Chancery Lane, Christ Church, Barbados

two beaches and an examined life

Dynamic and Competitive

“Inclusive and sustainable industrialization is essential to achieve sustainable development. It unleashes dynamic and competitive economic forces that generate employment and income, facilitate international trade, and enable efficient use of resources. As such, it is a major driver of poverty alleviation and shared prosperity.”

LI Yong – Director General, UNIDO (United Nations Industrial Development Organisation). Foreword to Industrial Development Report 2018.


One need not look hard nor long to see the results of the dynamic and competitive economic forces unleashed in the period between the late 18th century and today. Economists have identified four industrial revolutions in history during which humans have gone rapidly from basic subsistence farming using rudimentary tools to wearable technologies which can very quickly transmit personal data to remote locations. The fifth revolution, the era of AI, artificial intelligence, is already with us. Online commerce, driverless trucks, ride-sharing apps, manufacturing robotics, pro-active    healthcare management, disease mapping, and many more.

This article examines some relationships between industrial development – as a major driver of poverty alleviation and shared prosperity, and health/wellness/wellbeing…defined here as – ‘the overall mental and physical state of a person. The absence of disease. The state of being in good health, especially as an actively pursued goal.’



Two men define the scope of this essay…each typical of a type. Both relaxing on his separate porch on a sun-kissed, tropical beach nuzzling a small village. One man is a simple fisherman who owns a leaky old boat and lives in a three-room cabin he built himself. His neighbour is a wealthy businessman who spends the winter months every year in a luxurious beach house with a sunken three-car garage and a raised sundeck. They were boys together on this beach years and oceans ago.

The fisherman has always been a fisherman…as was his father and his father’s father before him. If pressed he might say that his most prized possessions are his great grandfather’s compass, his woman and children and the family bible.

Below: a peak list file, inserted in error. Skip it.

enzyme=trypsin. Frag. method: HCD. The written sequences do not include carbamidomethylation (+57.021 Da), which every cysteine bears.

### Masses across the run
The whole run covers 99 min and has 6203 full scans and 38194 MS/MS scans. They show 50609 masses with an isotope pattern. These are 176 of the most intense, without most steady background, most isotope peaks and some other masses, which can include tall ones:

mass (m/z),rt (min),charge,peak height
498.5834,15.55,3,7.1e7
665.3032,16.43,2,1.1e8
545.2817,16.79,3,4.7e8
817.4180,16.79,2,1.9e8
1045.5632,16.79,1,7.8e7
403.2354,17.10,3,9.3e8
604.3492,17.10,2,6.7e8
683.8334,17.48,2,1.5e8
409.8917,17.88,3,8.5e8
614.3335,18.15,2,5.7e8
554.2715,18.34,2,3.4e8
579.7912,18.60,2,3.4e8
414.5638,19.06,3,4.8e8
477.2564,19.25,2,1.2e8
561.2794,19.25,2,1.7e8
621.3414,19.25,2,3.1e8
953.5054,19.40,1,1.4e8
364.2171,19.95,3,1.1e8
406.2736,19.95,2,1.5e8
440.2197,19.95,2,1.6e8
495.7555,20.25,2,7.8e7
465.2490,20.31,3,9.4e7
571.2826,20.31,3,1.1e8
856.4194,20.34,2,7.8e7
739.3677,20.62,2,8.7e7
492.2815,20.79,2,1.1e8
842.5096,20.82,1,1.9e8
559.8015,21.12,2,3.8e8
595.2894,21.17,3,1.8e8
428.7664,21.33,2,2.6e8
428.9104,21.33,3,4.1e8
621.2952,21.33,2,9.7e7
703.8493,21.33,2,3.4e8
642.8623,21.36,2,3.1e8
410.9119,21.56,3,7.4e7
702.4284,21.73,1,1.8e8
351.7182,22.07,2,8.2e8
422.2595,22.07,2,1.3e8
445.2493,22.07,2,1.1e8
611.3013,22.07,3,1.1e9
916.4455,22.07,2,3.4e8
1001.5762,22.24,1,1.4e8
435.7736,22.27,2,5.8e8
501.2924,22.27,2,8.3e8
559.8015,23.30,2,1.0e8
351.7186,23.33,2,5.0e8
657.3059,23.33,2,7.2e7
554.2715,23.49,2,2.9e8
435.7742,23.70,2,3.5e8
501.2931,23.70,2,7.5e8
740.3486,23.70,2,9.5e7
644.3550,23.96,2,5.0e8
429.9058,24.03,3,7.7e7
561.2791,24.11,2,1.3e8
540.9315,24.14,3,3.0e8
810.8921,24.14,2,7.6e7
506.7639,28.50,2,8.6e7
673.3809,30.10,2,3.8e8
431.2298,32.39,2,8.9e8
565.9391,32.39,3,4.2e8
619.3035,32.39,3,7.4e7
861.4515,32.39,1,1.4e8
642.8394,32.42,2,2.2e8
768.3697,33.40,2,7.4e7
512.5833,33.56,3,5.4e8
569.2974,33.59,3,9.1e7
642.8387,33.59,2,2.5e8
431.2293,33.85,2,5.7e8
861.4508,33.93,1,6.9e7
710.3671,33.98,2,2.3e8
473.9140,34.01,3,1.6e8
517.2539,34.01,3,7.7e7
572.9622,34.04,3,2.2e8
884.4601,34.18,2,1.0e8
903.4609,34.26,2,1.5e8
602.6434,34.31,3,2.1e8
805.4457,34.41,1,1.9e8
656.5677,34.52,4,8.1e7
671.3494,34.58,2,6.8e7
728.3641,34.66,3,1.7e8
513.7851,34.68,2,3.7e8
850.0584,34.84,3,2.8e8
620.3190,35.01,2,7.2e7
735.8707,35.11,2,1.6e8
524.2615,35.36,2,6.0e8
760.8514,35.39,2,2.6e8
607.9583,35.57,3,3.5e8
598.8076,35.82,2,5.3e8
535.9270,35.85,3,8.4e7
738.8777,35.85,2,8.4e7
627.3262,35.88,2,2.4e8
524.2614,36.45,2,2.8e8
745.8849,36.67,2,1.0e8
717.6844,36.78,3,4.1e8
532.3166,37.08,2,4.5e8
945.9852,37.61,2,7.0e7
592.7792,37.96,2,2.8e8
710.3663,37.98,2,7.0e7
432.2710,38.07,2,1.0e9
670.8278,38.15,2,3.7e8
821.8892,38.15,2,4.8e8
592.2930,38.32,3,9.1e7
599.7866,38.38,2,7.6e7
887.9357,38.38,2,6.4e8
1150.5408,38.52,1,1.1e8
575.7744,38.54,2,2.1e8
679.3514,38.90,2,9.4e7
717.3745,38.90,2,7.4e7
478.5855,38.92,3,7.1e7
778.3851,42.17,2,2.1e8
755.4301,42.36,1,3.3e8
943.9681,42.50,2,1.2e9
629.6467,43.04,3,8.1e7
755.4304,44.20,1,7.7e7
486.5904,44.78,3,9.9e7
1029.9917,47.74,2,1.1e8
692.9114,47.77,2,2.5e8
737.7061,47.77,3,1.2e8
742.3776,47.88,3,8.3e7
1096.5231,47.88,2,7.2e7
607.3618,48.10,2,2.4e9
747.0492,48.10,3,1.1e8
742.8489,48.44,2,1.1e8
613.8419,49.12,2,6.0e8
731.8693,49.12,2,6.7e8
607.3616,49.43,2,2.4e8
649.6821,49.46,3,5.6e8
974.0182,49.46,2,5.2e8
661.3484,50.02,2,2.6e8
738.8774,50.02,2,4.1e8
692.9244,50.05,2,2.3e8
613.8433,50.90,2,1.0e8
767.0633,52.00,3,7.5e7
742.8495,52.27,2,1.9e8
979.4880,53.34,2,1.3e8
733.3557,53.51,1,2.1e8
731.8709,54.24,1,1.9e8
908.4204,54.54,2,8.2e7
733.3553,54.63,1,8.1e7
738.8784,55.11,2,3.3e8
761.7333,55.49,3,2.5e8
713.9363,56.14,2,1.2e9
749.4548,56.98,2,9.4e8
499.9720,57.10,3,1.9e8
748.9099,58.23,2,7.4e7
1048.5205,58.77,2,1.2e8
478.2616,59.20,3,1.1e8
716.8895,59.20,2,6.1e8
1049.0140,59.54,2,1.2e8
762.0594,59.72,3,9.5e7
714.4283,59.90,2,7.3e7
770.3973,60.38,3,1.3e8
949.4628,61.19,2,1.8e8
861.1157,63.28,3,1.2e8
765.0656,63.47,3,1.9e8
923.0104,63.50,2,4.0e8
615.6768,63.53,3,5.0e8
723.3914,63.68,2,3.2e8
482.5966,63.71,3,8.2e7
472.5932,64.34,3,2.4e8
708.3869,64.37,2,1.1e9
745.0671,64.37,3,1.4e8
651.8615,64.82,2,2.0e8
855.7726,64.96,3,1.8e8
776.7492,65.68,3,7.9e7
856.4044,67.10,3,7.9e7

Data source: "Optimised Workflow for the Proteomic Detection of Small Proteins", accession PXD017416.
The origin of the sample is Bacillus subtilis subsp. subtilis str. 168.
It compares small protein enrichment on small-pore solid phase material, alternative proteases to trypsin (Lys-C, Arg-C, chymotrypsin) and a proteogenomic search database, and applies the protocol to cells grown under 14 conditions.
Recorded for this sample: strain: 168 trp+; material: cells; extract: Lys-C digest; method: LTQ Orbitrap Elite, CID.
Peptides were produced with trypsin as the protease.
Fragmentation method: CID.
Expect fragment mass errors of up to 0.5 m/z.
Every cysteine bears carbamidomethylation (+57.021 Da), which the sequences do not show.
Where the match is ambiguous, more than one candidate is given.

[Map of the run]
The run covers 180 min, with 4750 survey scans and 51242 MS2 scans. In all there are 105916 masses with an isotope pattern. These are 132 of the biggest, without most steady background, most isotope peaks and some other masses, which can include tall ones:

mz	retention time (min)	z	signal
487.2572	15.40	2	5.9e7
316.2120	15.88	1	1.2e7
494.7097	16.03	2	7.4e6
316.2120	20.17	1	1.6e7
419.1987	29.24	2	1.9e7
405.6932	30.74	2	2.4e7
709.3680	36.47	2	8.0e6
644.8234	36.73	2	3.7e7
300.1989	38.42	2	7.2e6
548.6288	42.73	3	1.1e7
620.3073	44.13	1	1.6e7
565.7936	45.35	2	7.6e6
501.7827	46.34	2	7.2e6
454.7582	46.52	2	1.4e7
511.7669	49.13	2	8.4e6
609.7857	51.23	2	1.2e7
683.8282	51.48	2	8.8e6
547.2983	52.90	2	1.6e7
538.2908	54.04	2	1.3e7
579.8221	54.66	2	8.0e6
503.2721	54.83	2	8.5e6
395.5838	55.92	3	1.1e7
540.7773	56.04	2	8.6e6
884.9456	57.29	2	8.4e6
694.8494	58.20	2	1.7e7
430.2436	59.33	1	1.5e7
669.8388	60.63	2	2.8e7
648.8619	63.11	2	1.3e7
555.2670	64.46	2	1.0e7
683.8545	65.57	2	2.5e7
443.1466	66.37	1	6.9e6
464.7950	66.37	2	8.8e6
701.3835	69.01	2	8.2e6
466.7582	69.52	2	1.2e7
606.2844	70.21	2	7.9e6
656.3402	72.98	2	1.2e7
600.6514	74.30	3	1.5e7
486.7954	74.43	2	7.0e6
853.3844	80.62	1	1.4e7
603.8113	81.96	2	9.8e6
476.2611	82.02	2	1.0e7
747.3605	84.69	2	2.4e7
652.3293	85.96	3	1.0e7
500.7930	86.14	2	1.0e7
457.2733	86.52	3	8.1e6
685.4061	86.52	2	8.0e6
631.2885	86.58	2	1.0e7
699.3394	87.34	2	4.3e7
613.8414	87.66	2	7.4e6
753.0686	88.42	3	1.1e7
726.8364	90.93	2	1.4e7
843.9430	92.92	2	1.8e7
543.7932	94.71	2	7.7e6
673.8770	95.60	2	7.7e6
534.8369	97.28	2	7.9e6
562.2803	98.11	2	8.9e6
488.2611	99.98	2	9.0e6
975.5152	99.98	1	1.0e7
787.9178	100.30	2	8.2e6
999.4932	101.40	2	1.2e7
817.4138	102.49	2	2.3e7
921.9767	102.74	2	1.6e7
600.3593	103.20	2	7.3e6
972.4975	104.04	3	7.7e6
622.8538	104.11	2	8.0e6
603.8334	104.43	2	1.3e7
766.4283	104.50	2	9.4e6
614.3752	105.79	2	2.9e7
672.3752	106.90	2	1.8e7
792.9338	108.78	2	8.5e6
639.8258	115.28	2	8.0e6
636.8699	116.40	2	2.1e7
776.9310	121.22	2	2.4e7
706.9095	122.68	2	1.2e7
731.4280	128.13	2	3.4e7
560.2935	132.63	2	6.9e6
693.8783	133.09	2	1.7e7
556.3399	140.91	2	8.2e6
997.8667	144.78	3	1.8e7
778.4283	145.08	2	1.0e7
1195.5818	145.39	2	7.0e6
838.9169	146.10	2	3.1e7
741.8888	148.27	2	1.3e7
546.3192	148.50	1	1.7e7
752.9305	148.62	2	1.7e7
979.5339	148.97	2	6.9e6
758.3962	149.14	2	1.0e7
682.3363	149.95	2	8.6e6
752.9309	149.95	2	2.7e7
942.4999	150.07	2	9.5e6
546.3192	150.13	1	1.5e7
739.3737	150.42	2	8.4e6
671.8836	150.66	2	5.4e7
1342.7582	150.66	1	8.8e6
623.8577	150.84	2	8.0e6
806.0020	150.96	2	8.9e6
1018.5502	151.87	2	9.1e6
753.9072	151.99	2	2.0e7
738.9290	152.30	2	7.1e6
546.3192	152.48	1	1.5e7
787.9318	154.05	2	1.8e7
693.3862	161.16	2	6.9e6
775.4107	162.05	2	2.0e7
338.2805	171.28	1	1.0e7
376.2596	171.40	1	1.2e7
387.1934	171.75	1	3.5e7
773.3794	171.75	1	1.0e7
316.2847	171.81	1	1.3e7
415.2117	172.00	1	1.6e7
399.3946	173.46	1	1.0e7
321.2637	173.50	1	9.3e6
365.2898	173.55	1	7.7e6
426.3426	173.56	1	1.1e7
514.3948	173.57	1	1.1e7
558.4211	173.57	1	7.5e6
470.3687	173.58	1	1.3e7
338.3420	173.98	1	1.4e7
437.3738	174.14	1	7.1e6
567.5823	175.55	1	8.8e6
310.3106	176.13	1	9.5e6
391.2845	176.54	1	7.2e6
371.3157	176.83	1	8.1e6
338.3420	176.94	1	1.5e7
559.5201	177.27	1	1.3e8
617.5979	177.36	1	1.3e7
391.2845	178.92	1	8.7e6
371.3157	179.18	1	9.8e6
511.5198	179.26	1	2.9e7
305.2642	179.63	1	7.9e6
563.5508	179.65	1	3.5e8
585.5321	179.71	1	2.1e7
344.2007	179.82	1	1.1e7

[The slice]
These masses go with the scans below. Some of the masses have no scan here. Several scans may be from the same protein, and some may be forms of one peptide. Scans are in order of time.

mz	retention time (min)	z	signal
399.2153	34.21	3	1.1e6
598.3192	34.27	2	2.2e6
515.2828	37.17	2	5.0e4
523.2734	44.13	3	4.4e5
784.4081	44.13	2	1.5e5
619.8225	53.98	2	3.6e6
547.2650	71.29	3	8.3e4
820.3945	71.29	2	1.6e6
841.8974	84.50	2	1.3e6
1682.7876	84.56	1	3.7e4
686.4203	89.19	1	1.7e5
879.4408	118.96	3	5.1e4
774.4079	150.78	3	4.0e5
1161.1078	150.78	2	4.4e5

The wealthy businessman’s father was a shopkeeper near this same beach. Thirty years ago, when his father died, the businessman – who was not wealthy then sold the shop and went to the big cities to make his fortune.

Now after leveraging his hugely successful businesses, he is retired with four palatial homes around the world, two yachts and three jets.


Where we are today

In general humans today are longer-lived, healthier, wealthier, know more, are more efficient, more creative, have greater access to a wider variety of goods and services and have more time for leisure, pleasure and personal growth when compared to a century and a half ago…or even fifty years ago. This is the direct result of sustained economic growth and industrial development in the developed world.

There is no denying the considerable advances in technology and the evident improvements in the quality of life. Even so, many people, including the privileged, are still unhealthy and humans remain, and are likely to remain susceptible to disease and injury. Statistics suggest that a large percentage of industrialized populations is more stressed now and spend more time and money on health and medical interventions and products than at any time in history. Contrary to what one would normally expect.

In fact, many have argued that the human quest towards ‘development’ and industrialization and the success of that initiative among many populations is in fact inherently responsible for the high incidence of disease and ill health. The longest-lived individuals, largest numbers of long-livers and the healthier populations are not in the more affluent regions of the more prosperous or industrialized societies. Many are in the economically poorer and so-called undeveloped and underdeveloped nations of the planet.